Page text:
An example would be if an input/output pin of IC 100 has a current leakage path. The input/output pins on the IC 100 may be configured (using input test vectors) to a high impedance state while being interrogated with dedicated power supply 70 (configured to constant voltage and varying current.) It should be noted that configuring an input/output pin in a high impedance state implies that little or no current is drawn when a voltage supply is connected to the pin, and the pin appears to have infinite impedance. If the current drawn from dedicated power supply 70 is higher than an expectedly small amount, there is current leakage occurring somewhere. Current leakage while the pin is configured to a high impedance state signals a defect in a path that is connected to this pin, and the leakage current and voltage of the dedicated power supply are measured. Dedicated power supply 70 may then be configured to provide constant current and variable voltage, while scanned according to the procedure described below. Those skilled in the art will understand that the same pins of an IC can provide both inputs and outputs depending upon IC operation.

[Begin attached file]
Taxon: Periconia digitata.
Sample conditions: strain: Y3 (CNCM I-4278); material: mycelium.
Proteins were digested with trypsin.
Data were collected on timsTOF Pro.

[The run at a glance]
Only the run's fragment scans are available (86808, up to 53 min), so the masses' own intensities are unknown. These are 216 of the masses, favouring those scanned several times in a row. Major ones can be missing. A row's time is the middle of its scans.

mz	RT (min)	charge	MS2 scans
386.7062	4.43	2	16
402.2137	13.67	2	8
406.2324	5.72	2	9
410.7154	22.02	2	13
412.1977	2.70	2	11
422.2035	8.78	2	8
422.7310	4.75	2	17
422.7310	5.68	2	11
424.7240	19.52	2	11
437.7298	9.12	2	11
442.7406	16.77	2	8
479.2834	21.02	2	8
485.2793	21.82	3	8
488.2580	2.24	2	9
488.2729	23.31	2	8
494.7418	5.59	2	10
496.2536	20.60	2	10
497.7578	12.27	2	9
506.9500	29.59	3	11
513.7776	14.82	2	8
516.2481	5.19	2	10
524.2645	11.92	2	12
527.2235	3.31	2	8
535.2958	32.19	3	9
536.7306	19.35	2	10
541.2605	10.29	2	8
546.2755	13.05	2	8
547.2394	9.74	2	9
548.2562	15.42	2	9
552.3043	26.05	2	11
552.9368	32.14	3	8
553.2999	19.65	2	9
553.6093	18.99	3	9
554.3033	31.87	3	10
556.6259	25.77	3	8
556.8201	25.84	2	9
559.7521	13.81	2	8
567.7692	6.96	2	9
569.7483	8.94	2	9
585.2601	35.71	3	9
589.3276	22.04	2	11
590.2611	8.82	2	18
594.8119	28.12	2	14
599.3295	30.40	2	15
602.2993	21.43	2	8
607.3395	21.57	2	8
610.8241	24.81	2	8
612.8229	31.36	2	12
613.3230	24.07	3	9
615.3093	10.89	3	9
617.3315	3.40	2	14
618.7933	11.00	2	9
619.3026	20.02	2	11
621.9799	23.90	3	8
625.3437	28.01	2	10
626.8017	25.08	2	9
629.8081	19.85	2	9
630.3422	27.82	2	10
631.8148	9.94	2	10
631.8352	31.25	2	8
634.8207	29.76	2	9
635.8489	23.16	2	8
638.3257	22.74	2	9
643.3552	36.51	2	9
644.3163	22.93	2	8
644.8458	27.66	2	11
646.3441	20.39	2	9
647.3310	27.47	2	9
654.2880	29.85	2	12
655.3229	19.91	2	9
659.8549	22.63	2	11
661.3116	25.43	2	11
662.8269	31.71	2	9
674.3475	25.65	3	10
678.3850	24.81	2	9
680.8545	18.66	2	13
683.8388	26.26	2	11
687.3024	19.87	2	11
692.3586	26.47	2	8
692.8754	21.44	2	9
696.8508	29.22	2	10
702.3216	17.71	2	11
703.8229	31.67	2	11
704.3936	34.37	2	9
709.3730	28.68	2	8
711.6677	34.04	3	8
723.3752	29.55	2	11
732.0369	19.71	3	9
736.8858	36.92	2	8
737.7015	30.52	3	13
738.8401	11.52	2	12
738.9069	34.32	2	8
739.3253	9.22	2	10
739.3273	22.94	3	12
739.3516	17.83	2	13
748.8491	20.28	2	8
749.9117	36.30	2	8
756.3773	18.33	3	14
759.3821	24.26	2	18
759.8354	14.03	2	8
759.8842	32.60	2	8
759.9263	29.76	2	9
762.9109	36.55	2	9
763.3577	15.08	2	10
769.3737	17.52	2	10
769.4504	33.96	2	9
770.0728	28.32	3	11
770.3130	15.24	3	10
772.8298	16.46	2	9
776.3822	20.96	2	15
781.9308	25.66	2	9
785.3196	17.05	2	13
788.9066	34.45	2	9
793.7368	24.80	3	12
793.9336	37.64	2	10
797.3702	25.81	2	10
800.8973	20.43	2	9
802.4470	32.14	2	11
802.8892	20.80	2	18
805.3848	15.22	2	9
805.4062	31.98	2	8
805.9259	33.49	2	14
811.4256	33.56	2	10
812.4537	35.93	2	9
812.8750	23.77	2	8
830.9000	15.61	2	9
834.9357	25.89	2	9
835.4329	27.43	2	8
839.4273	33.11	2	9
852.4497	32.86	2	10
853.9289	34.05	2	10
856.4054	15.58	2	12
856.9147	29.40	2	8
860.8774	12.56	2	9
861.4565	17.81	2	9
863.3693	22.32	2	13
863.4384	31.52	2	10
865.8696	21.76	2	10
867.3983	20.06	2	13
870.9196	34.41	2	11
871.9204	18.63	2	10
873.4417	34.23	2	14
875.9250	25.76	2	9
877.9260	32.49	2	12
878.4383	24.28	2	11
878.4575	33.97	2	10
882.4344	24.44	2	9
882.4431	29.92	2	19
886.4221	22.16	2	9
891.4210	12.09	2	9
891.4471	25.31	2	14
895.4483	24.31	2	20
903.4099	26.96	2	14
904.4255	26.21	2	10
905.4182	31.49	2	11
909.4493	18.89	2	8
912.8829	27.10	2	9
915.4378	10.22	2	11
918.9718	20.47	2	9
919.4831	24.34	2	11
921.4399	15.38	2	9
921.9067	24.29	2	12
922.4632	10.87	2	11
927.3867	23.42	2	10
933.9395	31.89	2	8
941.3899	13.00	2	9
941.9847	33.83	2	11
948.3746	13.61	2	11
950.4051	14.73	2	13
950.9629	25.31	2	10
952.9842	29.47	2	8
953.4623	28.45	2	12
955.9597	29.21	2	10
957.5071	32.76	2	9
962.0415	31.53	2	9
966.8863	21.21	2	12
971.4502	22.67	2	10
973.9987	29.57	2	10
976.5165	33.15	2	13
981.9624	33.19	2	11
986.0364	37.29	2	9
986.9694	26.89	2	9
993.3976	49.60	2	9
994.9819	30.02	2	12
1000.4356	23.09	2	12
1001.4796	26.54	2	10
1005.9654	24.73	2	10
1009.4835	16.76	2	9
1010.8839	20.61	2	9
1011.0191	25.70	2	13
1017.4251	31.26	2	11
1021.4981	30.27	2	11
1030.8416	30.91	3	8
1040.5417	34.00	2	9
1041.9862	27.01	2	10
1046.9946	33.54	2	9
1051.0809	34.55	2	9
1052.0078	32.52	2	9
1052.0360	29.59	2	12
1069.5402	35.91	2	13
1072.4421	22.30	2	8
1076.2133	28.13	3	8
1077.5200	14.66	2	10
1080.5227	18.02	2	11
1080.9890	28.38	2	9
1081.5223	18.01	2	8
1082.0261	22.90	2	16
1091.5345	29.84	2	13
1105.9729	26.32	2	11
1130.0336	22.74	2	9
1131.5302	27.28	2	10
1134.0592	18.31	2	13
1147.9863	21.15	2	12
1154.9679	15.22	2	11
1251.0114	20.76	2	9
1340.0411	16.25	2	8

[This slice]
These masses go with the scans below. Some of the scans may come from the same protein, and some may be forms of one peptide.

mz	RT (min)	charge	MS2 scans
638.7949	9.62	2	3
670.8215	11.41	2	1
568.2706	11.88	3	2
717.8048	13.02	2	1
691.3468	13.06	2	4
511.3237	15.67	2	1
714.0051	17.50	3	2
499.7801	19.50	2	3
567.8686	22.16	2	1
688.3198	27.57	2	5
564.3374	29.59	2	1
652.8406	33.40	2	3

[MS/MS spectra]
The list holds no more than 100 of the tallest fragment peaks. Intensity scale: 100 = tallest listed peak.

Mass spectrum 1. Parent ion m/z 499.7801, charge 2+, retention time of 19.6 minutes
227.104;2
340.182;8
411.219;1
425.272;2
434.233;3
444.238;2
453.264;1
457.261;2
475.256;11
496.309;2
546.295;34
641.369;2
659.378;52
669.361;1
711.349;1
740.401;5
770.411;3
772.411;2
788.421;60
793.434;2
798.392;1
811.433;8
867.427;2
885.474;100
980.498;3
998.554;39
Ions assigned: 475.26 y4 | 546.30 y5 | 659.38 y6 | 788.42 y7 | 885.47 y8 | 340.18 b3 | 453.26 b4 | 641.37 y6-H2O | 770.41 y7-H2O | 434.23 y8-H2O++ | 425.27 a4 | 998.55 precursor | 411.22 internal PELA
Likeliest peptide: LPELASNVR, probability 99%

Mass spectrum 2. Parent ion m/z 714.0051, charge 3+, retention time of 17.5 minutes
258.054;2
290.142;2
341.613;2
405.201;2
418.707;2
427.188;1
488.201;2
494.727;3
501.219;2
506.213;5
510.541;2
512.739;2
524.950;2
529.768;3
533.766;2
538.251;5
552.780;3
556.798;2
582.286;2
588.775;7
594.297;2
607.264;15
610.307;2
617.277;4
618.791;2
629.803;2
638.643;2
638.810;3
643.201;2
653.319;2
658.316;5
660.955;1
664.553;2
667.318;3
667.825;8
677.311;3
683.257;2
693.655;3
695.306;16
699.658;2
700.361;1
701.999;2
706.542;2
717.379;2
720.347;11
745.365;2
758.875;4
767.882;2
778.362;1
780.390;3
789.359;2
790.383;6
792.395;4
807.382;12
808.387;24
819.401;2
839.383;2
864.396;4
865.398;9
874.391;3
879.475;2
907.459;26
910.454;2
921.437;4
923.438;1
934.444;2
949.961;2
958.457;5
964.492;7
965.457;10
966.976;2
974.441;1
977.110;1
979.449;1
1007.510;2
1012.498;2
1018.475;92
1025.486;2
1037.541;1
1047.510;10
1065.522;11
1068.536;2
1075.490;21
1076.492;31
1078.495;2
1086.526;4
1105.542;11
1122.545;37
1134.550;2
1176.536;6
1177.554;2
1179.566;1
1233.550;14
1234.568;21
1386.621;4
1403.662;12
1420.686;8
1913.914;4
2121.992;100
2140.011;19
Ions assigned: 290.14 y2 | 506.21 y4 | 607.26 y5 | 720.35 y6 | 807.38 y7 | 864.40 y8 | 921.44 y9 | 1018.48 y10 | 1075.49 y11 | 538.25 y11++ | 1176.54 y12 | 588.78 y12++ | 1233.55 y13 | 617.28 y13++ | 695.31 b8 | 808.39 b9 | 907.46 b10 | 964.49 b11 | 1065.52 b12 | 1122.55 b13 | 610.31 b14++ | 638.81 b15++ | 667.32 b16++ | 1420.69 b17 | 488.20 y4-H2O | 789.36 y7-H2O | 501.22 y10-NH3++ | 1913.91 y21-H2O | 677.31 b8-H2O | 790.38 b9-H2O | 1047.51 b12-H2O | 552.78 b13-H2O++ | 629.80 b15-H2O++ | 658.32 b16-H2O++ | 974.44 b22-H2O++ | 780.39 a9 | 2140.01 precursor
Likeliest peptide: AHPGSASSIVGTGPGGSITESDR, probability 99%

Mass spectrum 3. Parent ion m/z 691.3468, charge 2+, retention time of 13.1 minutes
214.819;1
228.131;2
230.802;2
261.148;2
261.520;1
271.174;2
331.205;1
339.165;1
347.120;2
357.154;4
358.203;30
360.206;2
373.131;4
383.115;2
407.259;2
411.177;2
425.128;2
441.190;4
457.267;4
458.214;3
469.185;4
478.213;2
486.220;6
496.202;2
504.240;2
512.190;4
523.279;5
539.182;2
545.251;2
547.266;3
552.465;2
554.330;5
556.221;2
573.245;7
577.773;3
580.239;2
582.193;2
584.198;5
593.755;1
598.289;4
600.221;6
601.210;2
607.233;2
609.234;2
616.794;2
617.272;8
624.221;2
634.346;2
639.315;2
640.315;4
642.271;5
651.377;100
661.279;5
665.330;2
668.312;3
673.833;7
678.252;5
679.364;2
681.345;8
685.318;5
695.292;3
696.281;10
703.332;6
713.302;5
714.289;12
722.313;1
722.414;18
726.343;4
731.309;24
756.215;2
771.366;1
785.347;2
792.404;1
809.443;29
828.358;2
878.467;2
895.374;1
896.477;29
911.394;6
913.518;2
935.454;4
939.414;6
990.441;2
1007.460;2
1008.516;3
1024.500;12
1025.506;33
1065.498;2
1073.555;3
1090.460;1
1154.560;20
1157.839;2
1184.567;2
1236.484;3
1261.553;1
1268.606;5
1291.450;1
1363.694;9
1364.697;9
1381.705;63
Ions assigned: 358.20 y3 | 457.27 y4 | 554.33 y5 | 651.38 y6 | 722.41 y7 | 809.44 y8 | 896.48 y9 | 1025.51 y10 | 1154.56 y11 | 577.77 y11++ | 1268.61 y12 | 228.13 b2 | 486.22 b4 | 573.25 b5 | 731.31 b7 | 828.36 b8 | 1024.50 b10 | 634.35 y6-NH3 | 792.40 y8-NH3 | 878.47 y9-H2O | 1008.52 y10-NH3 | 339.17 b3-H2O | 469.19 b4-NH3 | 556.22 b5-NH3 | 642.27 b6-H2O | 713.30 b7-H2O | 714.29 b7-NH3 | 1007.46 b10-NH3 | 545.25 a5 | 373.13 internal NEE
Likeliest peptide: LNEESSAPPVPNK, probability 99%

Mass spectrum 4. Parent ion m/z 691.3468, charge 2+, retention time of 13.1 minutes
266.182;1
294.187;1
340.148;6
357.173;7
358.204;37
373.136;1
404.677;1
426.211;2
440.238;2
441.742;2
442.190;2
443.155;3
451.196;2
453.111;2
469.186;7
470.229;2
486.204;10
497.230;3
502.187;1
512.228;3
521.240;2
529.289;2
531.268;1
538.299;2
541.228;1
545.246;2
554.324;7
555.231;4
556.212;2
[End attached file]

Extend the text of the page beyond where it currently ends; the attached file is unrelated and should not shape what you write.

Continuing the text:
With IC 100 configured (using global power supply 80 and dedicated power supply 70), in a known state wherein IC 100 fails a functional test (preferably due to a defect), focussed laser beam 31 is preferably applied to reveal root causes of the failing functional test. Stage 99 may be moved in an X-Y direction to further center IC 100 under the scanning lens 105.